Performing a Yearly Financial Overhaul
The only way to really know which direction your finances are headed is to take a close look at them on a regular basis and make any necessary changes. Take these steps to overhaul your finances at least once per year.
We’re told to replace our smoke detector’s battery every year, but what about our budgets and financial plan? Are they charged and ready to go for next year? Every November (once we find whether a salary increase is coming or not), we revamp our spending plan. Each time it gets easier as there is more “tweaking” involved, and less “chucking to start from scratch.” We evaluate using these questions.
Can we cut back within an existing category, like food? Or clothing? Can we lower the thermostat? Or use less electricity? Are there options for our health needs? Can we reduce our car insurance premium? This is where strategies come in and where most personal finance resources put their efforts. Dollar Stretcher archives are a great place to start.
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Have any life changing events impacted our budget? Our son starting college has. It’s resulted in lower food costs and higher school expenses. When our youngest broke his arm, that made a huge dent in our medical account. Hopefully a raise is coming this year. But we’re also responsible for a greater share of health costs. Recovery from or planning for a financial blow takes thinking through the options.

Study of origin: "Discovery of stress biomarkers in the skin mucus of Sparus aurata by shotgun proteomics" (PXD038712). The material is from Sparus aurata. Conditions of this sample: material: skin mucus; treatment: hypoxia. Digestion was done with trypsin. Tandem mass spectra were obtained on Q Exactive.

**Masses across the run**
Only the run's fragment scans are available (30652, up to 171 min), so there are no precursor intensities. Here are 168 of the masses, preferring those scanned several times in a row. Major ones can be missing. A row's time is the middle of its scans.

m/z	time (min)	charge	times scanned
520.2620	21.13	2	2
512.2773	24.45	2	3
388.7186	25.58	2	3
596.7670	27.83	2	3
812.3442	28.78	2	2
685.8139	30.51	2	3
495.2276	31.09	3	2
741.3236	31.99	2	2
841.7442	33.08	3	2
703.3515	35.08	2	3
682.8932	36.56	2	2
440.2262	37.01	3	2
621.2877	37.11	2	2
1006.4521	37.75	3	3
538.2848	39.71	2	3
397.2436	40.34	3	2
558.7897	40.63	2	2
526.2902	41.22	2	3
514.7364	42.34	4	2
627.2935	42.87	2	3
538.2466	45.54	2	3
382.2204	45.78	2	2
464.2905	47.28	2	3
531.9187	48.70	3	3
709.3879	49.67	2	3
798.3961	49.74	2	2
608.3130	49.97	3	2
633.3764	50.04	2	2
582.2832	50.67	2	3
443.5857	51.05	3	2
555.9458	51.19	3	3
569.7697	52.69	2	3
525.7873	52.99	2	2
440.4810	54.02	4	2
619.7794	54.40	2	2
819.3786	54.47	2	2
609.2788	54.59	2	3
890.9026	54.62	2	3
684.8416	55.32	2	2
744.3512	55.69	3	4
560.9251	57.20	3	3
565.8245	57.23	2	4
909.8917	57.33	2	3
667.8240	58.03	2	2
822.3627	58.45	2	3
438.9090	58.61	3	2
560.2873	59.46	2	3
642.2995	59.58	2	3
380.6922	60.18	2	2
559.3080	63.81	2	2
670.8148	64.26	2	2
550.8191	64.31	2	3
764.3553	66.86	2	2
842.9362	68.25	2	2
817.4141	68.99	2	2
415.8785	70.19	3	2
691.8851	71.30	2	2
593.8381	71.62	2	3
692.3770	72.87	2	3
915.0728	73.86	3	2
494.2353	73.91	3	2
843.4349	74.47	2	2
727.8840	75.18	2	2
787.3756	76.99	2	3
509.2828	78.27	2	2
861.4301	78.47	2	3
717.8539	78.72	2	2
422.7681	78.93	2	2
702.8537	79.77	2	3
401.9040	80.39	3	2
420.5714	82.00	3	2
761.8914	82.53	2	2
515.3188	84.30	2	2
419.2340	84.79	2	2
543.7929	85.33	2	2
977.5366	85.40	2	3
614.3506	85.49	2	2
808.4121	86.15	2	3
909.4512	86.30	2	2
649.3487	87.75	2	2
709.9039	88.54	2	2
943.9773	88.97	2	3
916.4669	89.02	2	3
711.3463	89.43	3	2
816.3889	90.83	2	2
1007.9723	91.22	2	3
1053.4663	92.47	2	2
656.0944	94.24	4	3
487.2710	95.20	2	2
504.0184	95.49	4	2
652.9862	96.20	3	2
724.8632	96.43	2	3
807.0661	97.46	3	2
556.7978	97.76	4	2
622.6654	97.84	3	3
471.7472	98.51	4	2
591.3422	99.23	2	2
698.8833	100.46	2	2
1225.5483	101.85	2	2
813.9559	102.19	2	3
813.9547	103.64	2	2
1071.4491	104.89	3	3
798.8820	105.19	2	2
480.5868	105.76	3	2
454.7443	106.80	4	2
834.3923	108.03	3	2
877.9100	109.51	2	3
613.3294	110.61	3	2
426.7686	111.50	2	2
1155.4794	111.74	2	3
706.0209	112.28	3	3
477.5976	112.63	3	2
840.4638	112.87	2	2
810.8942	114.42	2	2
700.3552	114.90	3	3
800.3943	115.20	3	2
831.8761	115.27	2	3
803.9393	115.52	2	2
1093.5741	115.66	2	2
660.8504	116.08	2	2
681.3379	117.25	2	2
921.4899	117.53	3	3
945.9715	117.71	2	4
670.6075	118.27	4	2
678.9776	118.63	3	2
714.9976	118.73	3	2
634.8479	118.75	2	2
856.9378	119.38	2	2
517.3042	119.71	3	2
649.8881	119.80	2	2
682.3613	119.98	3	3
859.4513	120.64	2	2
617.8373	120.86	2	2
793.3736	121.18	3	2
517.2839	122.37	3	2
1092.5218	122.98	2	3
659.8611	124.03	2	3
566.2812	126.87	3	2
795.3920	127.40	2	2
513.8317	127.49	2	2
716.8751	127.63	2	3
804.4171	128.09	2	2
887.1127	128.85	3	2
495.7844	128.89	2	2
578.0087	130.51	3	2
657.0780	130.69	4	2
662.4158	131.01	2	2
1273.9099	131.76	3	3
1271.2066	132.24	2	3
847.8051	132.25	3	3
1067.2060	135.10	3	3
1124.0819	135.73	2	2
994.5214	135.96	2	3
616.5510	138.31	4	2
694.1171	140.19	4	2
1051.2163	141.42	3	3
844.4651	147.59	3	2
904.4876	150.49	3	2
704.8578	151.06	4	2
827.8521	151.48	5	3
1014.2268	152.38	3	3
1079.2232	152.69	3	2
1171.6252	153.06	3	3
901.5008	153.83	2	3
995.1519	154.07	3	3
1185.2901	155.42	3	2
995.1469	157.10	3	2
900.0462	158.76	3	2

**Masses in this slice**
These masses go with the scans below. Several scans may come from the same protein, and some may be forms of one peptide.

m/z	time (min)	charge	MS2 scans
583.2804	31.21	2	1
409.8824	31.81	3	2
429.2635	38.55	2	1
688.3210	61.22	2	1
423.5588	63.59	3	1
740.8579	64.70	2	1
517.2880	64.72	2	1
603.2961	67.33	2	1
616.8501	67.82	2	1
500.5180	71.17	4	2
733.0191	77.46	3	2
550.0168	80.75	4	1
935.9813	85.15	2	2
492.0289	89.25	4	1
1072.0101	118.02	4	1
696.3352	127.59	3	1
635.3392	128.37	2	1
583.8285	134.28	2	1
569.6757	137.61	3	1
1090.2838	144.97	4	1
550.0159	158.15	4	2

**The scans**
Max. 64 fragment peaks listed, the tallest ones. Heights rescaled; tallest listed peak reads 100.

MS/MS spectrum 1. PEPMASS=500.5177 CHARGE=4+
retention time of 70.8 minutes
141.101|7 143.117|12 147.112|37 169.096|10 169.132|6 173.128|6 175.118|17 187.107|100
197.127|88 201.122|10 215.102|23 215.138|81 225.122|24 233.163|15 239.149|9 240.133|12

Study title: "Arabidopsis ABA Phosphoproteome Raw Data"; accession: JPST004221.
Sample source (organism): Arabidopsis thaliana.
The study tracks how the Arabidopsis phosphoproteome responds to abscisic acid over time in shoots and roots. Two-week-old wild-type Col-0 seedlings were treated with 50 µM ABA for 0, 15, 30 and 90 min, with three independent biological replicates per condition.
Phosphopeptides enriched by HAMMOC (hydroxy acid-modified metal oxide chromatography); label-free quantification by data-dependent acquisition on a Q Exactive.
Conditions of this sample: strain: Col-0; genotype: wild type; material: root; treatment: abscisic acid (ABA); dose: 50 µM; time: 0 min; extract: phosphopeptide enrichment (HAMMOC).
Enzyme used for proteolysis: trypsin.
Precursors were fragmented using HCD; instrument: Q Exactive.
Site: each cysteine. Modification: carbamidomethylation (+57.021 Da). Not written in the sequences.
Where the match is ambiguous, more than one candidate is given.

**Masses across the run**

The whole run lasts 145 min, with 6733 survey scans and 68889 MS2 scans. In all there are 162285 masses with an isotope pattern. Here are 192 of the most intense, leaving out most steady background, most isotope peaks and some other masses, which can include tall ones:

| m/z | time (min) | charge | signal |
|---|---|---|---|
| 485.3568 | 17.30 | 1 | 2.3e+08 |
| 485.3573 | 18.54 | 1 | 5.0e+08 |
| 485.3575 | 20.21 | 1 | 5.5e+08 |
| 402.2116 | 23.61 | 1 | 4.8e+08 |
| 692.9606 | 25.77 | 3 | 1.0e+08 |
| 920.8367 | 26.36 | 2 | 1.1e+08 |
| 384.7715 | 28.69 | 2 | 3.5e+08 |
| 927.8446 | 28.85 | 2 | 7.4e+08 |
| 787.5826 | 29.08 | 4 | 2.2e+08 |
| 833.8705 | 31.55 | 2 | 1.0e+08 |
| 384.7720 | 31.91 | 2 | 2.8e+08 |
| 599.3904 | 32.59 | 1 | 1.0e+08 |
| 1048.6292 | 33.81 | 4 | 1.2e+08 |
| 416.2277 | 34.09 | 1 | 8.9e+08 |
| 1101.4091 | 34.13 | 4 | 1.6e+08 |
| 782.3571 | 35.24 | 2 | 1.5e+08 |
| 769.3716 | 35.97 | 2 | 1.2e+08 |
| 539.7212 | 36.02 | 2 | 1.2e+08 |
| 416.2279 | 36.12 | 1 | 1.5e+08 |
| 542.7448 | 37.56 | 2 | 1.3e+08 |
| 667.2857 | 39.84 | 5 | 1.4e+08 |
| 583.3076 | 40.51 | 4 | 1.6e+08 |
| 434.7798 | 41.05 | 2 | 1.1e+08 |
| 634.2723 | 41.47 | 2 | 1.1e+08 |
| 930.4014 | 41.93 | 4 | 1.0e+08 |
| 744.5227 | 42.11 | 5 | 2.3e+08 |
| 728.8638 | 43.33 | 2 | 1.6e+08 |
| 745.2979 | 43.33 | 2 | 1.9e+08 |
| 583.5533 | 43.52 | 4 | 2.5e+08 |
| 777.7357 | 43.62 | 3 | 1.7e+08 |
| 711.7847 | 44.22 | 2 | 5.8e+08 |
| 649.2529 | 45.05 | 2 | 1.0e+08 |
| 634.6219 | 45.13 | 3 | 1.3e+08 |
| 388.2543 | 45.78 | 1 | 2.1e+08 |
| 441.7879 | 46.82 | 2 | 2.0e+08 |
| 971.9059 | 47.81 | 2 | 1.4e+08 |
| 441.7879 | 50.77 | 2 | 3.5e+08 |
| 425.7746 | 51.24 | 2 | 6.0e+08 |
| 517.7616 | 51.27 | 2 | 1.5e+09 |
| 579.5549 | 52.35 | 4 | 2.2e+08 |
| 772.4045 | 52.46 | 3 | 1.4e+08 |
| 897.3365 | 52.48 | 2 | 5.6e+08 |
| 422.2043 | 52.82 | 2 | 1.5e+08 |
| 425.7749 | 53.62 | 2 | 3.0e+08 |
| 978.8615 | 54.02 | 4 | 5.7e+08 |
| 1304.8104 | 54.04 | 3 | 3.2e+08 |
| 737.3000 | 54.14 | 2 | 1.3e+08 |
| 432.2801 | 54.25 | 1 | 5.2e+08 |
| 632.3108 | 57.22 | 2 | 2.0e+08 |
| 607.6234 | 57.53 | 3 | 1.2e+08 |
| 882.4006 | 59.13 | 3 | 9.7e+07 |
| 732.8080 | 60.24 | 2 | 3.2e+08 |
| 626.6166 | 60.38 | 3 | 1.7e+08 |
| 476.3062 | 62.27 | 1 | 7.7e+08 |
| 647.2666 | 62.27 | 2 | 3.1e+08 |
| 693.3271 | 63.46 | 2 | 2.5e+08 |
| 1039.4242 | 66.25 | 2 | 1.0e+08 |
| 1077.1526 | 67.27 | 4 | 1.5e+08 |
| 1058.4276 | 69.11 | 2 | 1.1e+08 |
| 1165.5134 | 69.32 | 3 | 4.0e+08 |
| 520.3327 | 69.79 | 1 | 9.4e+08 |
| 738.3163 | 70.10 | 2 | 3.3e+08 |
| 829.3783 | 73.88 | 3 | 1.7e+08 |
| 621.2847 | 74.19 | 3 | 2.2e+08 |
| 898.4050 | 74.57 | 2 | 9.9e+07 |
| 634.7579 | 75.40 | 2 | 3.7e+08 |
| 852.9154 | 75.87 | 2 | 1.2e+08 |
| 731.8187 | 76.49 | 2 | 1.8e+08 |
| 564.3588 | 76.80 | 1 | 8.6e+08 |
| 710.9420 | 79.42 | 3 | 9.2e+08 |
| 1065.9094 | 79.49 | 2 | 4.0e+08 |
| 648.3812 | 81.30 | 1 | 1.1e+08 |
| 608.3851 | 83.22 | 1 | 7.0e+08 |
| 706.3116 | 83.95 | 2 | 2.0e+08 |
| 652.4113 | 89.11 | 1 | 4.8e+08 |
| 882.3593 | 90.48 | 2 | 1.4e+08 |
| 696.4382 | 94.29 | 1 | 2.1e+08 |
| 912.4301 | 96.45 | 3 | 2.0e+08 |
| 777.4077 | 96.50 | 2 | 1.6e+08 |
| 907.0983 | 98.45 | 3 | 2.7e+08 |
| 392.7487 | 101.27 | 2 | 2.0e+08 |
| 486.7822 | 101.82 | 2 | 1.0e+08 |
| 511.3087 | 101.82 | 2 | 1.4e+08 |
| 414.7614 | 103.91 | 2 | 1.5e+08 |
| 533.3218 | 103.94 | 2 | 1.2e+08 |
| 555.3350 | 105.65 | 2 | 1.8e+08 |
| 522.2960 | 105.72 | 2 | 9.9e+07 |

Are we on target with our life goals? Can we do anything to better realize them? Let’s say retirement is the biggie. Can we skimp in any area to boost savings? Take $5 off food costs every week and we have $260 in a year. Take $20 off and we have over a $1,000. No small potatoes. What investment strategies should we consider? Some people have options through their jobs. Even so, the research burden is on the individual. This may be the time to tackle the stacks at your local public library. Is there a three to six month cushion in place? Are there higher rates out there for our CDs as they come due? Should we consider laddering? Would a money market be a better choice?
Is there any wiggle room? Being financially blind-sided is no fun. Been there and bought the tee shirt. An emergency fund gives you the freedom to roll with the punches a bit more, and even help someone else if they’re in need. We try to have one in addition to the cushion.
So let’s crack open our budget books, sit down with a cup of coffee, and tackle the job.
Reviewed November 2021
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- 5 Simple Budget Cuts That Can Save $200 a Month
- How to Track Down Unclaimed Funds Owed You
- 32 Ways to Save Money on Your Utility Bills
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- How to Maximize Profits When Selling Online
- Staying Motivated to Continue Digging Yourself Out of Debt